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Which Is Correct: Highly Recommended or Strongly Recommended?

In English, we qualify our adjectives by adding words in front of them. In the case of something that is “recommended,” we may wonder if it is correct to say it is “highly recommended” or if we should instead choose “strongly recommended”?

If we describe something as “highly recommended,” we say many hold a favorable opinion of it. But if we describe something as “strongly recommended,” we forcefully advise someone about it. The first emphasizes people’s opinions, while the second emphasizes a veiled command. Therefore, both are correct depending on the context.

The difference may seem very subtle, but the meaning is actually quite different. Read on to understand these two terms and how we use them. We’ll also explore participle adjectives and adjective phrases.

What Does “Highly Recommended” Mean?

“Highly recommended” means something is regarded with favor or is generally spoken highly of. When something comes “highly recommended,” other people have experienced it favorably (source).

On the other hand, “strongly recommended” means the advice or recommendation is coming to you with a strong opinion, and you are being urged to either do or not do that thing. 

The word “recommend” is a verb that means to endorse something, make something acceptable, or suggest a course of action (source). You can use it with subtle variations in meaning, as illustrated in the table below.

MeaningSentence Example
to endorseHe recommended this brank of sportswear.
to suggest an actionI recommend that you train for at least three months before attempting a marathon.
to make something acceptableThe bedrooms in this hotel are awful; I hope it has other qualities to recommend it!

The adverb “highly” means “to a substantial degree” or “very.” The adverb “strongly” means “very much” or “in a serious way” (source).

Therefore, if you say something is “highly recommended,” it is endorsed substantially. But, if you say something is “strongly recommended,” it is suggested seriously. 

How Do You Use “Highly Recommended”?

We use “highly recommended” to describe something many other people have approved. We say something (or someone) is “highly recommended” if it has a good reputation. 

Because “highly recommended” is an adjective, it needs to describe something or someone. You would therefore use it in a sentence either before the noun or after the verb, as shown below:

  • This is a highly recommended restaurant.
  • This restaurant is highly recommended.

When you use “highly recommended” as an adjective, the verb “recommend” forms a past participle adjective: “recommended.”  You could also say “highly recommend” in the present tense, but then “recommend” would be the verb in the sentence, and “highly” would be an adverb that qualifies that verb, as shown below.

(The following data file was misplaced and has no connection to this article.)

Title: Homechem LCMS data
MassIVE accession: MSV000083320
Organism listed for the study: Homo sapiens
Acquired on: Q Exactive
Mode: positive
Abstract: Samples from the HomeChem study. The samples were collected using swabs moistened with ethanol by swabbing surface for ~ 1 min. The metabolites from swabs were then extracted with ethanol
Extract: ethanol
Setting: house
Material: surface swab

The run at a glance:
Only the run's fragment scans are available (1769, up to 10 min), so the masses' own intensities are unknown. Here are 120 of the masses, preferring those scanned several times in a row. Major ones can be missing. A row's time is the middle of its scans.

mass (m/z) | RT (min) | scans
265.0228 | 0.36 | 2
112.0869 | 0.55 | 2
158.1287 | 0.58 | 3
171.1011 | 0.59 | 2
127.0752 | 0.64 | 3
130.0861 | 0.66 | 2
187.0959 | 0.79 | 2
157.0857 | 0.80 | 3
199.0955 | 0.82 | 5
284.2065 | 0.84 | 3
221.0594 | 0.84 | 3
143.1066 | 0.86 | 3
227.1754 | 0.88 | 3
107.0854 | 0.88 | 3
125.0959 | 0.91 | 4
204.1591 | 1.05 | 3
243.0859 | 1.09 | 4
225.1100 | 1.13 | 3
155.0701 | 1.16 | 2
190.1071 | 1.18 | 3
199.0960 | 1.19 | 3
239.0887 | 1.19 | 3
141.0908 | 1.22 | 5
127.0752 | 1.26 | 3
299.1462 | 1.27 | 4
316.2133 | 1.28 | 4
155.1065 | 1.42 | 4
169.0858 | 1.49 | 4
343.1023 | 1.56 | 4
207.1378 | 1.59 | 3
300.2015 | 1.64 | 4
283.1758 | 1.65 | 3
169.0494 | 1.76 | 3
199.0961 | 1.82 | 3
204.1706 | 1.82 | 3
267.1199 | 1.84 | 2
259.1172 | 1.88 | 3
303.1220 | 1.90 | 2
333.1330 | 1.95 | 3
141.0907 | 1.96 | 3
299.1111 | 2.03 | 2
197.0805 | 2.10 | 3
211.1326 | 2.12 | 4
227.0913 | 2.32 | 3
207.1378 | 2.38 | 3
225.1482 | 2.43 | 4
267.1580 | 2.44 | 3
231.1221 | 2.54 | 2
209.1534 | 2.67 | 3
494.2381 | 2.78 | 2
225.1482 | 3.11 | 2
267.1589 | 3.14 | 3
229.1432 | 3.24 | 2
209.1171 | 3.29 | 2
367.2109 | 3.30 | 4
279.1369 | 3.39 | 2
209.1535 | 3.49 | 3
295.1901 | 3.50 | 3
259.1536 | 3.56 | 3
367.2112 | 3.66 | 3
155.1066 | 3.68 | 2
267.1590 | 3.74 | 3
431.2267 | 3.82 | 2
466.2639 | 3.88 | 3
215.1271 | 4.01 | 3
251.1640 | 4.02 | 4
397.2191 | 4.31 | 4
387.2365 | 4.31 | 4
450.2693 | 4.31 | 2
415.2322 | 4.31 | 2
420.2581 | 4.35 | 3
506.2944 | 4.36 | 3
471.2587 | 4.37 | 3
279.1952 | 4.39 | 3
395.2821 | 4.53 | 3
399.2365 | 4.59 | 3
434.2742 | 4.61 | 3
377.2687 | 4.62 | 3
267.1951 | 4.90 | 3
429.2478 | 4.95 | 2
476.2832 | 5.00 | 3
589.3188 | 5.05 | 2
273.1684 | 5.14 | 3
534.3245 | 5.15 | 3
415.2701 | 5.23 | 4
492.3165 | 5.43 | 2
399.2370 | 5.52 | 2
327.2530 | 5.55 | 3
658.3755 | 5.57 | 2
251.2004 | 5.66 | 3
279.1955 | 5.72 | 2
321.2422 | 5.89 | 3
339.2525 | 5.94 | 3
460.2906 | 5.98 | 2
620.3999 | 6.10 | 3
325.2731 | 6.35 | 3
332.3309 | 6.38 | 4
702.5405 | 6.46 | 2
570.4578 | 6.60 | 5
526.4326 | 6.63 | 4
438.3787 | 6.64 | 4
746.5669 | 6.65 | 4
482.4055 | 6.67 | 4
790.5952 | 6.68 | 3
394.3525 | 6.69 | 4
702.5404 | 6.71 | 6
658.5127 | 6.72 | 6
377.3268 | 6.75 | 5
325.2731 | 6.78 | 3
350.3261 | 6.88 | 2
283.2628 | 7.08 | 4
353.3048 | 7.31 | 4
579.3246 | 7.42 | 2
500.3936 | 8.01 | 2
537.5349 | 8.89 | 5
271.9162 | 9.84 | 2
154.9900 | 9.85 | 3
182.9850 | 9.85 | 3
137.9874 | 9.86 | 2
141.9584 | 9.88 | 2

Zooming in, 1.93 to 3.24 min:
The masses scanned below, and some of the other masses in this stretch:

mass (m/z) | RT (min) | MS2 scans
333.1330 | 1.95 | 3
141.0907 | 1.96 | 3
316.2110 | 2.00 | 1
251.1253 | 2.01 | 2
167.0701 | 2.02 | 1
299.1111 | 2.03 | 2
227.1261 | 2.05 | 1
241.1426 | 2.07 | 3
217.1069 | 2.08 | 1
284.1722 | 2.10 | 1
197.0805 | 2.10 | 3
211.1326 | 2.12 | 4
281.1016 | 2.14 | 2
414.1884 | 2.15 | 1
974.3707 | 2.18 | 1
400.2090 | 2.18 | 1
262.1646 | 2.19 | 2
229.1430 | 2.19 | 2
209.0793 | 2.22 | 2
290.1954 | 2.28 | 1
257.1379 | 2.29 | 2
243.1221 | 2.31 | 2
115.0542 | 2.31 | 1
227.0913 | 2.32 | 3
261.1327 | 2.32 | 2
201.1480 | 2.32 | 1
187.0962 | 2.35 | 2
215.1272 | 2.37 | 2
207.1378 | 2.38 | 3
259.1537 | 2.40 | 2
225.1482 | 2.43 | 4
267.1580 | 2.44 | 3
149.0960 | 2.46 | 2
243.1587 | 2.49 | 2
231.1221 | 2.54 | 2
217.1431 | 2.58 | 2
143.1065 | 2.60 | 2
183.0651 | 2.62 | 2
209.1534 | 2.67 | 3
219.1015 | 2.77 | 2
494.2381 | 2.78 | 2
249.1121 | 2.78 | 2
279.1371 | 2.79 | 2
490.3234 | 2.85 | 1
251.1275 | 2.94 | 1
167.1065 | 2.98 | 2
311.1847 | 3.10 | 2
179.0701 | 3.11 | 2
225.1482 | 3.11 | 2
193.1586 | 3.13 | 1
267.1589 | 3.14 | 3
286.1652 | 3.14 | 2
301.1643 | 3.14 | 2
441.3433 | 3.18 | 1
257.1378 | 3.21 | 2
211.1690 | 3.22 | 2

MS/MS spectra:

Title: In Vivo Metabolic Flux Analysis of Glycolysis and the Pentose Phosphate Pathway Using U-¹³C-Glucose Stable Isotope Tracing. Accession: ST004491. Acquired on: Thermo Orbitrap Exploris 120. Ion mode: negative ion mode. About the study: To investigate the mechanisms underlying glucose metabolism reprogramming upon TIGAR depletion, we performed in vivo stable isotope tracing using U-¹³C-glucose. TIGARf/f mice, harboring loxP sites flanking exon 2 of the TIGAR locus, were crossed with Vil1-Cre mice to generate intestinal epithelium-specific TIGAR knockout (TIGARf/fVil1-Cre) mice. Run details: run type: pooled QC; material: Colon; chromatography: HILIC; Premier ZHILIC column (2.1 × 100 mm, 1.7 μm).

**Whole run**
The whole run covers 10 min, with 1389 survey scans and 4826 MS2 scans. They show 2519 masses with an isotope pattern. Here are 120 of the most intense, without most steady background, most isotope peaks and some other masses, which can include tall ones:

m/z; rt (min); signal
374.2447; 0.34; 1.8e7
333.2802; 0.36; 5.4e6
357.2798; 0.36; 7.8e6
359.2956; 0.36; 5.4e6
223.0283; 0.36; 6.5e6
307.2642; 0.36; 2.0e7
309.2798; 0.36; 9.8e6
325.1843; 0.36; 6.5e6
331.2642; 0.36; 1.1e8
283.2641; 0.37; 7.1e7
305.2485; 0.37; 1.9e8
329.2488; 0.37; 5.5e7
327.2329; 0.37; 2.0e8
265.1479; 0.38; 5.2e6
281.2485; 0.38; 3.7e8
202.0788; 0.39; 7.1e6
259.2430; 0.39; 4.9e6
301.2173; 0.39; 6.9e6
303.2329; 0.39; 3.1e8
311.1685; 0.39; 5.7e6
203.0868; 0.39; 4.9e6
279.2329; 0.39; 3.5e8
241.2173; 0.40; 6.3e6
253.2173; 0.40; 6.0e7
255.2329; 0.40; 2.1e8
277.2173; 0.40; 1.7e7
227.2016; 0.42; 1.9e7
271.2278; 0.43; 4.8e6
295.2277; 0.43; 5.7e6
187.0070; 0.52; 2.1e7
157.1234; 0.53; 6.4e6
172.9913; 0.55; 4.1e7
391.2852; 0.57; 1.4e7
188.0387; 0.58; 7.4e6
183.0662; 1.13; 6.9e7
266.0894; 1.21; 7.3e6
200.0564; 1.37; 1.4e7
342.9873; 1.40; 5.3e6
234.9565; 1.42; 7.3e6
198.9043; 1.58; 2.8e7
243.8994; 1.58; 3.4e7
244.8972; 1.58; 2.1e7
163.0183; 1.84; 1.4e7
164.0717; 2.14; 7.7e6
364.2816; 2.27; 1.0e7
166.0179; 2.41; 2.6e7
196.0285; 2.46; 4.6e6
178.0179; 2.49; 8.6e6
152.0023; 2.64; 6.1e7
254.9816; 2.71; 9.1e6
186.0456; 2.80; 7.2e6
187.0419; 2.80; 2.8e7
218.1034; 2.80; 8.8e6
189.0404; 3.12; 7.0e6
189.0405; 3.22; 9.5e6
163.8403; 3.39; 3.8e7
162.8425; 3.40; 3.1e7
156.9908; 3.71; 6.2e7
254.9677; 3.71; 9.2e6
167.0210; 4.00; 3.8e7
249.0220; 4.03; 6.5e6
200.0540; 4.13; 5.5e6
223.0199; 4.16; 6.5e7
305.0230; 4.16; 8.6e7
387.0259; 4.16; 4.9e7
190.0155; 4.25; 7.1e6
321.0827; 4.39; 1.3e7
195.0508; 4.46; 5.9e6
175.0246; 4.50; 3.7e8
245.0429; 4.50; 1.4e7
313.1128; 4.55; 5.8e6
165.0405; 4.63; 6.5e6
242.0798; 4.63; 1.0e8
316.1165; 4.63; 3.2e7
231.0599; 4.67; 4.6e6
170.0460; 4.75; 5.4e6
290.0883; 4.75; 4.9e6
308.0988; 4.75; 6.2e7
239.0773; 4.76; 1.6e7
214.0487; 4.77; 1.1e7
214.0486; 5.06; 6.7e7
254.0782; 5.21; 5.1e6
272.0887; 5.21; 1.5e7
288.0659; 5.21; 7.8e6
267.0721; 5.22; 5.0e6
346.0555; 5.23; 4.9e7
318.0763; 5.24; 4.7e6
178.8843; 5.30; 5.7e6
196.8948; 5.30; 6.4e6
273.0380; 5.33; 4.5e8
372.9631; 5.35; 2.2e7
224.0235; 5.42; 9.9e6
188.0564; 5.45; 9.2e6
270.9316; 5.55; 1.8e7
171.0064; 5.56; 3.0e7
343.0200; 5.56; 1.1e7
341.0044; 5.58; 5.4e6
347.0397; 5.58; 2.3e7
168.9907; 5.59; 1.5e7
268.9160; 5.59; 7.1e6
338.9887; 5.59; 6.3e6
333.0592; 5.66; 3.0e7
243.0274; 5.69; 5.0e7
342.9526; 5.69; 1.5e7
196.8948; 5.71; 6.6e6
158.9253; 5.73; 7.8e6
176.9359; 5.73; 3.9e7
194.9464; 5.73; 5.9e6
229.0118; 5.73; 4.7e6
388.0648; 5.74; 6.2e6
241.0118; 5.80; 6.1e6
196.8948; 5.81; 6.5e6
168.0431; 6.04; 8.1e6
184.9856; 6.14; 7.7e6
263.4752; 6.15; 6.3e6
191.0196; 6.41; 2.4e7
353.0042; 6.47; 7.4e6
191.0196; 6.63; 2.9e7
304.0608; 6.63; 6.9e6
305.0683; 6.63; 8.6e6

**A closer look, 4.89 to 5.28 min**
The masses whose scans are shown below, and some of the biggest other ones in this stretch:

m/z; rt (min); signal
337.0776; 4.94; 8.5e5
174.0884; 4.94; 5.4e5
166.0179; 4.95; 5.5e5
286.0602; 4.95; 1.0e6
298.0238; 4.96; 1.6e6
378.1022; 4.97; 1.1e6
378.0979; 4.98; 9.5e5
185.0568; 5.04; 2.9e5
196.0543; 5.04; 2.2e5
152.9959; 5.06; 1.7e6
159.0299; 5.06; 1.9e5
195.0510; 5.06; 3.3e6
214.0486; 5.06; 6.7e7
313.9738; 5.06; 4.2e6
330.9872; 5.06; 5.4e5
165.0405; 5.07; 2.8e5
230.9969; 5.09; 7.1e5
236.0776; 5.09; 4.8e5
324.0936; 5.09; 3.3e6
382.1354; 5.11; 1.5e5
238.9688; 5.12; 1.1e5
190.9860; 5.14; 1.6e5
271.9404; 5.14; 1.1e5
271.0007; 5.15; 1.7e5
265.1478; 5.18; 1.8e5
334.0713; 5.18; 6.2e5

• I highly recommend the pork belly.

You would generally use “highly recommended” with the verb “is” or the verb “comes.” The examples above show how we use “is,” but it’s also common to use “comes” where “come” means to exist, as shown below:

  • This restaurant comes highly recommended.
  • Dr. Gilbert comes highly recommended as a cardiologist. 

You can use “strongly recommended” if you are advising a course of behavior and want to emphasize that one should follow the advice. Again, “strongly recommended” is an adjective often functioning as a subject complement after a linking verb, as shown below:

  • It is strongly recommended that you renew your passport before it expires.
  • Wearing a hard hat on the building site is strongly recommended.

Again, you can use “recommend” as a verb, as shown below.

  • She strongly recommended that we avoid using the highway today.
  • I strongly recommend that you follow the doctor’s advice. 

As you can see, “strongly recommended” is most often followed by “that” unless you place it at the end of a sentence. 

When Can You Use “Highly Recommended”?

You can use “highly recommended” whenever you want to express to someone that others have endorsed something. It’s appropriate in many different settings.

You may say something is “highly recommended” when you’ve read good reviews about it or when friends or colleagues have spoken favorably about it. It could be a restaurant, a hotel, or a service provider.

We use “highly recommended” to describe something; in this context, it’s always in the past tense because it’s already been reviewed. 

You can use “strongly recommended” any time you want to encourage someone to do something (or not to do something), usually implying that the advice is based on experience.

You might say, “It’s strongly recommended that you use a life jacket when waterskiing,” and you would suggest that the person you are speaking to use a life jacket.

To add more information to a sentence like this, you could say something like, “After last week’s incident, it’s strongly recommended that you use a life jacket when waterskiing.”

This would imply that something went wrong when someone didn’t use a life jacket, and therefore, based on experience, it’s recommended that you follow the strong suggestion to use one.

In What Context Can You Use “Highly Recommended”?

We use “highly recommended” when describing that other people have experienced something and they view it favorably. We primarily use it in conversation, but we could use it in writing too.

It’s a semiformal way of saying that something has had good reviews, so it’s likely that you’d use it in polite company. We often use it when describing an experience or service provider.

Similarly, we use “strongly recommended” in polite company when we don’t want to order someone to do something overtly but want to suggest something in a very definite way. Again, this could be in conversation or in writing. If we were being less polite, we might say something like, “You really should…” or something similar. 

Using “Highly Recommended” in a Full Sentence

You may use “highly recommended” anywhere you can use an adjective. You can place it immediately before the noun it modifies or as a subject complement after a linking or stative verb.

We have already considered many examples where we use “highly recommended” in a full sentence. Let’s consider some others. The following are all subject complements:

  • This hotel comes highly recommended. I hope you like it.
  • I’ve made an appointment with Dr. Smith because he’s highly recommended.
  • The chocolate mousse at La Maison is highly recommended.